Association of Adjuvant Chemotherapy With Survival in Patients With Stage II or III Gastric Cancer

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The current staging system of gastric cancer is not adequate for defining a prognosis and predicting the patients most likely to benefit from chemotherapy.


To construct a survival prediction model based on specific tumor and patient characteristics that enables individualized predictions of the net survival benefit of adjuvant chemotherapy for patients with stage II or stage III gastric cancer.

Design, Setting, and Participants

In this multicenter retrospective analysis, a survival prediction model was constructed using data from a training cohort of 746 patients with stage II or stage III gastric cancer who satisfied the study’s inclusion criteria and underwent surgery between January 1, 2004, and December 31, 2012, at Nanfang Hospital in Guangzhou, China. Patient and tumor characteristics were included as covariates, and their association with overall survival and disease-free survival with and without adjuvant chemotherapy was assessed. The model was internally validated for discrimination and calibration using bootstrap resampling. To externally validate the model, data were included from a validation cohort of 973 patients with stage II or stage III gastric cancer who met the inclusion criteria and underwent surgery at First Affiliated Hospital in Guangzhou, China, and at West China Hospital of Sichuan Hospital in Chendu, China, between January 1, 2000, and June 30, 2009. Data were analyzed from July 10, 2016, to September 1, 2016.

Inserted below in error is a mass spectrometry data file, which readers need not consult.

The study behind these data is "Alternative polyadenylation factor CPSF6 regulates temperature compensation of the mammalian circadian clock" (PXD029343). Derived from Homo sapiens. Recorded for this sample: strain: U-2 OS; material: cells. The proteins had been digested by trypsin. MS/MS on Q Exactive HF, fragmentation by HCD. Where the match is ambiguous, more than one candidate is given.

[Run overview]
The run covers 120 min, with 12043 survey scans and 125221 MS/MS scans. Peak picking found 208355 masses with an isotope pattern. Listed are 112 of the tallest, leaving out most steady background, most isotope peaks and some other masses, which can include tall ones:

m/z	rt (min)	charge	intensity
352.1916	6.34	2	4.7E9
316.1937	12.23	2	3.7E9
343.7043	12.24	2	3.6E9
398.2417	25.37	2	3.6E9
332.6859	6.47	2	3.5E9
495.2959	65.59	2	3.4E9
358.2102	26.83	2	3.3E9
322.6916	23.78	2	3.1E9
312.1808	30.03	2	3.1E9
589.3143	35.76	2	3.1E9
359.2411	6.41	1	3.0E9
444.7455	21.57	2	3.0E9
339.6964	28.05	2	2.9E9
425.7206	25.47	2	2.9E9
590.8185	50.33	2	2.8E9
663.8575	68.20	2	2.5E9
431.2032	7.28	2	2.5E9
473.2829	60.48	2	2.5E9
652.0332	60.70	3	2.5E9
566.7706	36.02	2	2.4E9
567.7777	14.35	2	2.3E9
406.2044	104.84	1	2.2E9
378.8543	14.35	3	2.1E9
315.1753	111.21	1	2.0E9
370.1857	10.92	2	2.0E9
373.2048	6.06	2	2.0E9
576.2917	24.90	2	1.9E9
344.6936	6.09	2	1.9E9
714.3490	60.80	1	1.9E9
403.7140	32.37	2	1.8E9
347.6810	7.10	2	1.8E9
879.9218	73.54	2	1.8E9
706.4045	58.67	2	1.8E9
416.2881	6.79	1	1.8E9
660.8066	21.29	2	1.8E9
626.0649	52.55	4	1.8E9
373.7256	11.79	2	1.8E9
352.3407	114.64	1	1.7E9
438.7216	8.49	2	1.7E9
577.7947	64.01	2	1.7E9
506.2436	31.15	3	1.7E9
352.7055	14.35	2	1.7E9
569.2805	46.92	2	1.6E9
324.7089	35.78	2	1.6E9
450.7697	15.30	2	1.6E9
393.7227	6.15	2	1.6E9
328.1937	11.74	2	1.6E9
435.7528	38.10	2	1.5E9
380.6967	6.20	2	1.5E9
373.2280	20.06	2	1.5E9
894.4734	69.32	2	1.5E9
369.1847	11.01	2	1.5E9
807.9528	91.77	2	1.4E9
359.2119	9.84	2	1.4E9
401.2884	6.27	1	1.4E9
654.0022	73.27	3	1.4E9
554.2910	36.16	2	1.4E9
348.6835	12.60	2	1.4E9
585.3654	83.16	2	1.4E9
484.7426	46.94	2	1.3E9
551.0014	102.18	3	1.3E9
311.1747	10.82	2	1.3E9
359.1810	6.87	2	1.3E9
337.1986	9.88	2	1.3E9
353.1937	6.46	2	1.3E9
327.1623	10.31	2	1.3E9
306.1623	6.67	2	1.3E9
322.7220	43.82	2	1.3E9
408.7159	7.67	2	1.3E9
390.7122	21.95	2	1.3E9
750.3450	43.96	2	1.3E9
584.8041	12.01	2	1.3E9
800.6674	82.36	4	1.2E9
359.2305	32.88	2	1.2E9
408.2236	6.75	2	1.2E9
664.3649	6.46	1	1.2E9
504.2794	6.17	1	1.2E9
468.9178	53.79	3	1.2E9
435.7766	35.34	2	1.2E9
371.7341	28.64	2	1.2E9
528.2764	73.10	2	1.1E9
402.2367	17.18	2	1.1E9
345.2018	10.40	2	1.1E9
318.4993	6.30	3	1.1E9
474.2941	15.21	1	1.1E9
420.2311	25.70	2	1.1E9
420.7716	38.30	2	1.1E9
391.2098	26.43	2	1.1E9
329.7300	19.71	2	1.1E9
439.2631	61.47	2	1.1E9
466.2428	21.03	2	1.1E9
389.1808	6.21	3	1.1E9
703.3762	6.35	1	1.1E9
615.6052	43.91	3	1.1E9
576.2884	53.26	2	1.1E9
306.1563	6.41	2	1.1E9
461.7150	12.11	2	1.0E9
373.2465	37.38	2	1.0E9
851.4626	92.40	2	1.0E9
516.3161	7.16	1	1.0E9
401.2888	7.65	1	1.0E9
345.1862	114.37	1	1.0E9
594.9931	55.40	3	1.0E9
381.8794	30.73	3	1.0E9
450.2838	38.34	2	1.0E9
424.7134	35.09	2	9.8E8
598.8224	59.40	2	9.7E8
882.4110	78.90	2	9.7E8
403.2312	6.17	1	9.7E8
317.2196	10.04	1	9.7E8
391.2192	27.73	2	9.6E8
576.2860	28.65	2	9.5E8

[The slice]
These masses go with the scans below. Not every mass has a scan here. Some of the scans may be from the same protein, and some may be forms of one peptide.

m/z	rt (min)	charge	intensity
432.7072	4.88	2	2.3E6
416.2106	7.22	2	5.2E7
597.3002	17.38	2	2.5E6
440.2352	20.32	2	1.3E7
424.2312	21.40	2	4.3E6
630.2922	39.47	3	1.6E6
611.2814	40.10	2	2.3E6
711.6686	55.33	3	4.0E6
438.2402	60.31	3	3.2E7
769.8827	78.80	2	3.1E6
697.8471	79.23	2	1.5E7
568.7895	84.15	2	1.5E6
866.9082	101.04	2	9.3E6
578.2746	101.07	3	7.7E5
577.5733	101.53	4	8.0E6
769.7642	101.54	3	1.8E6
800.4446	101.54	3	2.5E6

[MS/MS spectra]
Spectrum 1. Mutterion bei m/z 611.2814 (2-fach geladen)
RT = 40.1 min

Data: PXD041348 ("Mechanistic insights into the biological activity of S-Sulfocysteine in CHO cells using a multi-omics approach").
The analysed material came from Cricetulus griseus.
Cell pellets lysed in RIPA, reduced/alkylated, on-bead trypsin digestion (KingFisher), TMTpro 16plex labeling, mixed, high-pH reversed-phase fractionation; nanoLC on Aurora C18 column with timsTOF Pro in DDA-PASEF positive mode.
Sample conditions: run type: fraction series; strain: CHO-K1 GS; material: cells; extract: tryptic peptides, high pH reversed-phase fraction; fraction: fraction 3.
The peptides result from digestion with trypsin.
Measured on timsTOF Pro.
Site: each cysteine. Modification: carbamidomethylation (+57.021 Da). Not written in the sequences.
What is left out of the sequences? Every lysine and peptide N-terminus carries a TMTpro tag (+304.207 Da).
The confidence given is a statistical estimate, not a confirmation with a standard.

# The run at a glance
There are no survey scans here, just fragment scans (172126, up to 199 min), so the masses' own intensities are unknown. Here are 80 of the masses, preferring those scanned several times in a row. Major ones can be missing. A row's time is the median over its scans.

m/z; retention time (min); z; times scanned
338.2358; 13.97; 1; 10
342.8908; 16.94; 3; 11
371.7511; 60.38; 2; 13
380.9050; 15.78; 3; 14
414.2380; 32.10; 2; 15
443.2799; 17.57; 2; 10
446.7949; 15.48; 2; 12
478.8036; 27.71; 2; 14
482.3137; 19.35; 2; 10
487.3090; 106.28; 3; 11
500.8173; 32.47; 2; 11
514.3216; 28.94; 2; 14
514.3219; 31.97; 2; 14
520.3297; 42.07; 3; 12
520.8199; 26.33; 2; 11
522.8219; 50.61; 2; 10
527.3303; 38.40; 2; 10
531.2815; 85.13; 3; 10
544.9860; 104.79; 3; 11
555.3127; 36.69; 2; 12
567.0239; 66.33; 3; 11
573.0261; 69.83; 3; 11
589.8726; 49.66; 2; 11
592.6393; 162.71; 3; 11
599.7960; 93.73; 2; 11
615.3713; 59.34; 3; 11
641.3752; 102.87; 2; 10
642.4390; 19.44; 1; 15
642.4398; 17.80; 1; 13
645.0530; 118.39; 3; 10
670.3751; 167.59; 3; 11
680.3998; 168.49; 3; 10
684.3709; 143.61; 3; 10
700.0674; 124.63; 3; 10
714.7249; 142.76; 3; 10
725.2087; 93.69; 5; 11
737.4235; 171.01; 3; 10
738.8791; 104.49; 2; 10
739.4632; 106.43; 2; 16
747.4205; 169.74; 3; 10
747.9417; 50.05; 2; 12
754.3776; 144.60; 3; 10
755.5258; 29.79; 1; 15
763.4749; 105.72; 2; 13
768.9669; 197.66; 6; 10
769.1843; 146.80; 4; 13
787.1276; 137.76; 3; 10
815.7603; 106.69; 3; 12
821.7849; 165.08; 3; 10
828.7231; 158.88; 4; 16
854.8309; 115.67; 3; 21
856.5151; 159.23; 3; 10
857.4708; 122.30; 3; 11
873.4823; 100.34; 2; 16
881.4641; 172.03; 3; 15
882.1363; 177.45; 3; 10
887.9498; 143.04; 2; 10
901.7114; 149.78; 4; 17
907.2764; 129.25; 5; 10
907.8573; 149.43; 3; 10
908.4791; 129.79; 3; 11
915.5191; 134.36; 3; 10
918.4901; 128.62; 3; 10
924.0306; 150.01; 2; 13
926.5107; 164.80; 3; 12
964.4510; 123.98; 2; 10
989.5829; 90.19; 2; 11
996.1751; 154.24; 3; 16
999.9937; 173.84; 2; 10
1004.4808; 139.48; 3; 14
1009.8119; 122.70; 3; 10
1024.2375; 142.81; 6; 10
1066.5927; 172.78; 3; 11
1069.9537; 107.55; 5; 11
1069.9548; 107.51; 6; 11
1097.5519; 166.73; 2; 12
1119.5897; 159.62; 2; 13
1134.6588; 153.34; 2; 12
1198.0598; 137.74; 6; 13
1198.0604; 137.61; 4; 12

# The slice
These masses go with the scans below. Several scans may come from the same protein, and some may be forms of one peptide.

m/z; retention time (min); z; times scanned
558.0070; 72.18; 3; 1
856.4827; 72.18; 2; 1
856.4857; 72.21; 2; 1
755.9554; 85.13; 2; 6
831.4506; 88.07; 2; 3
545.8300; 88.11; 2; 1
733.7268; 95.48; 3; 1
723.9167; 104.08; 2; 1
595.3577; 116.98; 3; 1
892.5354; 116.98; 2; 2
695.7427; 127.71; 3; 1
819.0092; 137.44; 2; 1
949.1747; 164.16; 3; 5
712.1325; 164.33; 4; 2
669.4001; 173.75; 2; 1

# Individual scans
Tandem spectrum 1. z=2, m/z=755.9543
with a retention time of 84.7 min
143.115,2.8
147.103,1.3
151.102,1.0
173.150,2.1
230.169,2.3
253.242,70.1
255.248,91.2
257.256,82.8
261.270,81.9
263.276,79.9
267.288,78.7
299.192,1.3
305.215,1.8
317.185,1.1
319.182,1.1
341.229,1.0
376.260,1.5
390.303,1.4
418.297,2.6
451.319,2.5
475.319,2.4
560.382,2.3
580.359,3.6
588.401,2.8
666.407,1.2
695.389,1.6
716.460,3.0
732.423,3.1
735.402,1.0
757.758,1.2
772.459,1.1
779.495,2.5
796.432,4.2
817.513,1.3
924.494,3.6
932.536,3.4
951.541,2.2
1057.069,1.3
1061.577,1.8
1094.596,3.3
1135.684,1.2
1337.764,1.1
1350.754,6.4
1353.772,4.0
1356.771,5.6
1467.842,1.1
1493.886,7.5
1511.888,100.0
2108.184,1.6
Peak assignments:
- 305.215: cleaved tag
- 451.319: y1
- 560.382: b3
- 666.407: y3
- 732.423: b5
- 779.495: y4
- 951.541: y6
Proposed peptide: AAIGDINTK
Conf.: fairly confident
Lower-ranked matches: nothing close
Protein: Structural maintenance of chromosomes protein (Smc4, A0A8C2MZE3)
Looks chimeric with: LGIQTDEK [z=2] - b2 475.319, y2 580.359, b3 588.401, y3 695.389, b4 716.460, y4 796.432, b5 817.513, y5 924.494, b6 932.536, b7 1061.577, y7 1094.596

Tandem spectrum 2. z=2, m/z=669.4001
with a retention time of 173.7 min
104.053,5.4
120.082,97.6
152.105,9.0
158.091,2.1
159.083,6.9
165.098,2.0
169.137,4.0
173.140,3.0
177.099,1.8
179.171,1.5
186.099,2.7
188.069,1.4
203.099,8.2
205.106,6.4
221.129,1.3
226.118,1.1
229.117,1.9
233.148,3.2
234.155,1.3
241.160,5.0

Main Outcomes and Measures

Concordance index and decision curve analysis for each measure associated with postoperative overall survival and disease-free survival.


Of the 1719 patients analyzed, 1183 (68.8%) were men and 536 (31.2%) were women and the median (interquartile range) age was 57 (49-66) years. Age, location, differentiation, carcinoembryonic antigen, cancer antigen 19-9, depth of invasion, lymph node metastasis, and adjuvant chemotherapy were significantly associated with overall survival and disease-free survival, with P < .05. The survival prediction model demonstrated good calibration and discrimination, with relatively high bootstrap-corrected concordance indexes in the training and validation cohorts. In the validation cohort, the concordance index for overall survival was 0.693 (95% CI, 0.671-0.715) and for disease-free survival was 0.704 (95% CI, 0.681-0.728). Two nomograms and a calculating tool were built on the basis of specific input variables to estimate an individual’s net survival gain attributable to adjuvant chemotherapy.

Conclusions and Relevance

The survival prediction model can be used to make individualized predictions of the expected survival benefit from the addition of adjuvant chemotherapy for patients with stage II or stage III gastric cancer.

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